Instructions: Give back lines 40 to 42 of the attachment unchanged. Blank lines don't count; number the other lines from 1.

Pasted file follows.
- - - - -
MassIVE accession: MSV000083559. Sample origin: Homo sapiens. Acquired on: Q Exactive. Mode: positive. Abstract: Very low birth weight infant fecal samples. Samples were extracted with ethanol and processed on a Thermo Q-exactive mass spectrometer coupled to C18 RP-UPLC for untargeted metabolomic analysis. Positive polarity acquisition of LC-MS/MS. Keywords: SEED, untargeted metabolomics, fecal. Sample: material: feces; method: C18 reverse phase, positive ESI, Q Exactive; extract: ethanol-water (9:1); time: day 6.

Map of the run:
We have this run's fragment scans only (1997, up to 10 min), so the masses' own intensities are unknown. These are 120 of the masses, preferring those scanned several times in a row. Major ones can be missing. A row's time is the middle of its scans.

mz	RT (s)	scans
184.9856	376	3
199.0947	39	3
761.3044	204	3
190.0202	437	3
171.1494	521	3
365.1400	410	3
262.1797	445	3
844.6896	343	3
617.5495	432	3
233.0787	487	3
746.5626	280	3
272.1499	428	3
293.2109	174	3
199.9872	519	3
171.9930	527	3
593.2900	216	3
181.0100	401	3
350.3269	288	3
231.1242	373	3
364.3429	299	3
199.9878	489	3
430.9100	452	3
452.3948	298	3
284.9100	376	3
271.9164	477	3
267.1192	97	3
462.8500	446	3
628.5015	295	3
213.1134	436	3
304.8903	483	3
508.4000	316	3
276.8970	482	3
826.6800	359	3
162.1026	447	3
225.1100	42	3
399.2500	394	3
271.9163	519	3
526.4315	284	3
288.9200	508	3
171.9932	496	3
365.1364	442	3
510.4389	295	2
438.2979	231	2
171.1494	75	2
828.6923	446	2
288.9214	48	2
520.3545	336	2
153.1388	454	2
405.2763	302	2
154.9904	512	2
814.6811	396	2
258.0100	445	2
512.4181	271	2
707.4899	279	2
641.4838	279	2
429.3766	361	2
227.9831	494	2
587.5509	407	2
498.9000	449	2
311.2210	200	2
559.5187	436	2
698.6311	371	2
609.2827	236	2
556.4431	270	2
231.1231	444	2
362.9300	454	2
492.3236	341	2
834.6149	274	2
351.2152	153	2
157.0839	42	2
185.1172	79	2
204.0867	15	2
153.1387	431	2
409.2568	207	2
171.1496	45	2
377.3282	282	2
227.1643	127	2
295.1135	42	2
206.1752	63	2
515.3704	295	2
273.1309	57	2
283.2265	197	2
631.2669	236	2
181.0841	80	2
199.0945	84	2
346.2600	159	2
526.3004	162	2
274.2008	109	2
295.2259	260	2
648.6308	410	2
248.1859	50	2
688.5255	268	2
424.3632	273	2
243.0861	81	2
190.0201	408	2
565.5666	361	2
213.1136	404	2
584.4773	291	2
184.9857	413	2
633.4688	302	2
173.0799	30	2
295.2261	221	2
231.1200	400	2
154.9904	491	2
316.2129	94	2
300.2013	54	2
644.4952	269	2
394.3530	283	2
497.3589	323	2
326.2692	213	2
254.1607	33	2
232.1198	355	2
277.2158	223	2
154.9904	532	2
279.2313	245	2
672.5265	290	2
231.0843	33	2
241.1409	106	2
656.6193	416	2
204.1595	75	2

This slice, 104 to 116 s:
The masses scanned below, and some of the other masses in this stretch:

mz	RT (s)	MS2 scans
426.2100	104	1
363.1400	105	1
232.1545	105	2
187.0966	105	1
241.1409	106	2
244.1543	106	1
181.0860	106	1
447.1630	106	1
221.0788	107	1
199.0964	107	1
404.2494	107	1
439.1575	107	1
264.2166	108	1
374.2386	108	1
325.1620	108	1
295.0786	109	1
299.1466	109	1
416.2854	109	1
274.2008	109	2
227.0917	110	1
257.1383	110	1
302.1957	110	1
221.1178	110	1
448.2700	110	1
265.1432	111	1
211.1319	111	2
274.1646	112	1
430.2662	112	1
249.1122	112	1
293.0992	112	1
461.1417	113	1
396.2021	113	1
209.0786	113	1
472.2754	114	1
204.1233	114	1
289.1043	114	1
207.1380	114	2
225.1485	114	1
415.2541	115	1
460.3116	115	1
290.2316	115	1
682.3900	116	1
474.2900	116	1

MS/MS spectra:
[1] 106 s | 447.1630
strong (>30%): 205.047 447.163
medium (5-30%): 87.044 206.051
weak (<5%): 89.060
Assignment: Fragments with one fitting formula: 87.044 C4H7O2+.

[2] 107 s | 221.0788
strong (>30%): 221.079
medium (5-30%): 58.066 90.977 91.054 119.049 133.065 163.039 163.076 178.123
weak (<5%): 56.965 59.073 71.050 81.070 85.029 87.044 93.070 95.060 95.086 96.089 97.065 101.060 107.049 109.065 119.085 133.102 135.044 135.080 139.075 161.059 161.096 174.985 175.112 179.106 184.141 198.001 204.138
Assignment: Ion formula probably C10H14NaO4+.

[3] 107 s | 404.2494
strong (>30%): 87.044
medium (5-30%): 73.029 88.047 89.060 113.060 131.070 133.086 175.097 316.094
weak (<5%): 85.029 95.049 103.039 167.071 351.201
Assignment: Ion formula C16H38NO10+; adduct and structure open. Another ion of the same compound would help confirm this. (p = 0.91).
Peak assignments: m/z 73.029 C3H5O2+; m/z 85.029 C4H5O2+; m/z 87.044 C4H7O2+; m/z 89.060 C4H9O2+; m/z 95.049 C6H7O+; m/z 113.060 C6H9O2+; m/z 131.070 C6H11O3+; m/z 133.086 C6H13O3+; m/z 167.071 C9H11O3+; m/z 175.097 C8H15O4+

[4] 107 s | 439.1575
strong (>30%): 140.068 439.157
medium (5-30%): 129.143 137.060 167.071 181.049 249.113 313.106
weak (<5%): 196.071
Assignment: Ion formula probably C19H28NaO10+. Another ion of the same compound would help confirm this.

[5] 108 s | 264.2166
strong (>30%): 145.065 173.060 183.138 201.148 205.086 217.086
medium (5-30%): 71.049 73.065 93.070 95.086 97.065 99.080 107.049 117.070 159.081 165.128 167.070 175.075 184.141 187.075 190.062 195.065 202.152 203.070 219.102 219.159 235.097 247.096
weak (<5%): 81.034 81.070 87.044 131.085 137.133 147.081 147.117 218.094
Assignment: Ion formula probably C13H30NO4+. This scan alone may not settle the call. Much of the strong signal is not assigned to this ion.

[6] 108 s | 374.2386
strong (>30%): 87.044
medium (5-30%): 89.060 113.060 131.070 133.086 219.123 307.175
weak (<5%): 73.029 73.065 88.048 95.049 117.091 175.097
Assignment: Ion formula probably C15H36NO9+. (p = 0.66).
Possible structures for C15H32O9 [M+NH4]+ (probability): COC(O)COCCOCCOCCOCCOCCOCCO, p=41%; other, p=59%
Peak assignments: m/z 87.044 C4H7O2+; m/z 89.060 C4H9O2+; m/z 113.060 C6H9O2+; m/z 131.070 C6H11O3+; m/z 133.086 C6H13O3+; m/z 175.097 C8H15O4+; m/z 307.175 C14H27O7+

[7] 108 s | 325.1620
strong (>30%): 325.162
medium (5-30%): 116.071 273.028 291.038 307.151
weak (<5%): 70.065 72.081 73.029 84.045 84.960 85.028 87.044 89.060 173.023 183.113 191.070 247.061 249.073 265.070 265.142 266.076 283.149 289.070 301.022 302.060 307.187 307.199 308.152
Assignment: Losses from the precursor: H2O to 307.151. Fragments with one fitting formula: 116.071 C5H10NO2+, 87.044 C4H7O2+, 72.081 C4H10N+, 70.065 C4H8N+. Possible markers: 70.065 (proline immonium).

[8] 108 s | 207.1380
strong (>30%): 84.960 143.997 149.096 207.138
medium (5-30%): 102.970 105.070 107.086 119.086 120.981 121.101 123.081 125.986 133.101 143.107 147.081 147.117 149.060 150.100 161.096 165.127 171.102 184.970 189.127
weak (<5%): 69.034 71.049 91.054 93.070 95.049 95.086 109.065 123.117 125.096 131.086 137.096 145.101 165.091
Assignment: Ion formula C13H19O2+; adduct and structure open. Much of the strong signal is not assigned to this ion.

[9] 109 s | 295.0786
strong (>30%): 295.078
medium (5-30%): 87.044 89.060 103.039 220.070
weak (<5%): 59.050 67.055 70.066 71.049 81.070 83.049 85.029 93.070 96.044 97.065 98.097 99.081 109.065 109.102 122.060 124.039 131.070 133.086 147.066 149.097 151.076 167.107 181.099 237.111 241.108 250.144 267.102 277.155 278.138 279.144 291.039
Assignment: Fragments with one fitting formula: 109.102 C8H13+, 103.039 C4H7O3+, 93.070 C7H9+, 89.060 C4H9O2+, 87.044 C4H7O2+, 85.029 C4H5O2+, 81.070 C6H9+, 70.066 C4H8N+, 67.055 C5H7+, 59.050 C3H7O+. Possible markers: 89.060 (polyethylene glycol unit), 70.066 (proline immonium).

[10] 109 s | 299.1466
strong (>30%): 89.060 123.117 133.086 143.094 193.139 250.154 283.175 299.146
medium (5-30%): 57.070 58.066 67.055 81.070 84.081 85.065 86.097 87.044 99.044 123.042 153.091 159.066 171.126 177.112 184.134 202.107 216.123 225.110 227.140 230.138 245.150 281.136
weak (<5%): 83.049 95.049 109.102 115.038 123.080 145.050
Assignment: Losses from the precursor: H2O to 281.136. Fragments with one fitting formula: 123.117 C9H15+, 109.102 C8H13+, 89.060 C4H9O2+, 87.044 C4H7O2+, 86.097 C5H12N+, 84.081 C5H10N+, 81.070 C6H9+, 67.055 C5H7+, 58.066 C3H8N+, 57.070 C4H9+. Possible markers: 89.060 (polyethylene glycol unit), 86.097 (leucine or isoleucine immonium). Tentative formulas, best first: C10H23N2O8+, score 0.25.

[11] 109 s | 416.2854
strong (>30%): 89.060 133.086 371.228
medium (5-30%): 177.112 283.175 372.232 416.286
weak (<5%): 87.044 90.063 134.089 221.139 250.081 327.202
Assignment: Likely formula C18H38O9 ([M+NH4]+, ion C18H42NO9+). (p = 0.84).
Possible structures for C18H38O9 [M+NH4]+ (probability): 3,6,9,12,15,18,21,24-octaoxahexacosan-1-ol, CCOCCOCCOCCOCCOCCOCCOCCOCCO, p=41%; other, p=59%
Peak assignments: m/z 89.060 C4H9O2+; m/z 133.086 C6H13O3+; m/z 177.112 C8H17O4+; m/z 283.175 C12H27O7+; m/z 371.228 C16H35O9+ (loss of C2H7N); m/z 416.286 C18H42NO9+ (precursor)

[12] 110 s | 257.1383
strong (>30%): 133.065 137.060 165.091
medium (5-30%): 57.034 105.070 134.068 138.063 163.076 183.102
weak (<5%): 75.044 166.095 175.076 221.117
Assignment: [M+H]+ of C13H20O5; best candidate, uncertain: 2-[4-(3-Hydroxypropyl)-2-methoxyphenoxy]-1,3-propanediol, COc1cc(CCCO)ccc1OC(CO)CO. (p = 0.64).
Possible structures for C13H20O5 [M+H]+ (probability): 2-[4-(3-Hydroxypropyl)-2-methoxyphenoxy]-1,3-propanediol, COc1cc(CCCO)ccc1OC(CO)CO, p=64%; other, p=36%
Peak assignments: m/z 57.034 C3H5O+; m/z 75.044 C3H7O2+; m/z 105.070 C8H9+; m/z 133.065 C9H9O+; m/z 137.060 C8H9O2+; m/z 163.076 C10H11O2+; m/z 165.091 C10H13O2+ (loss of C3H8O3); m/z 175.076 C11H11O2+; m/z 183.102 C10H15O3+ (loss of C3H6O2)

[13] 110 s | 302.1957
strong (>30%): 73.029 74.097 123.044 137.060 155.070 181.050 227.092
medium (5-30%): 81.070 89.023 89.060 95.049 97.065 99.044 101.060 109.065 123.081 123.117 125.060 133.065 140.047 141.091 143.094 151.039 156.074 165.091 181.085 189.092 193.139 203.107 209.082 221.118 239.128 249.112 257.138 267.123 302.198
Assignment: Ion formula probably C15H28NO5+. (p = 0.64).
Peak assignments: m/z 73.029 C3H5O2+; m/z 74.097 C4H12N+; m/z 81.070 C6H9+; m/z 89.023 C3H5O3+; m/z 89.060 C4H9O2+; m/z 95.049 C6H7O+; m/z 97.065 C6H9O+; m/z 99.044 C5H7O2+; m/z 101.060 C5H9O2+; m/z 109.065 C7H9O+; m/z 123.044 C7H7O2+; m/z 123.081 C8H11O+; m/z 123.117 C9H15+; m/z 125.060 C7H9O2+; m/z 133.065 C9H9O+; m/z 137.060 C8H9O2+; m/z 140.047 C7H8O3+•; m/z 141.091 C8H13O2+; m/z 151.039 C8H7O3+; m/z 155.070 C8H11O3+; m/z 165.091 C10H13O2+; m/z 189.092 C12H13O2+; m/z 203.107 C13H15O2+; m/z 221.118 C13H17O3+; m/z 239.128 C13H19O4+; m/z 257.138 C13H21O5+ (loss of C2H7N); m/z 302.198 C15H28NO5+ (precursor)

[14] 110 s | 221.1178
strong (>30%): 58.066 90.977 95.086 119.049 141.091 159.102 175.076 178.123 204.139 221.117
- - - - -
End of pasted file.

399.2500	394	3
271.9163	519	3
526.4315	284	3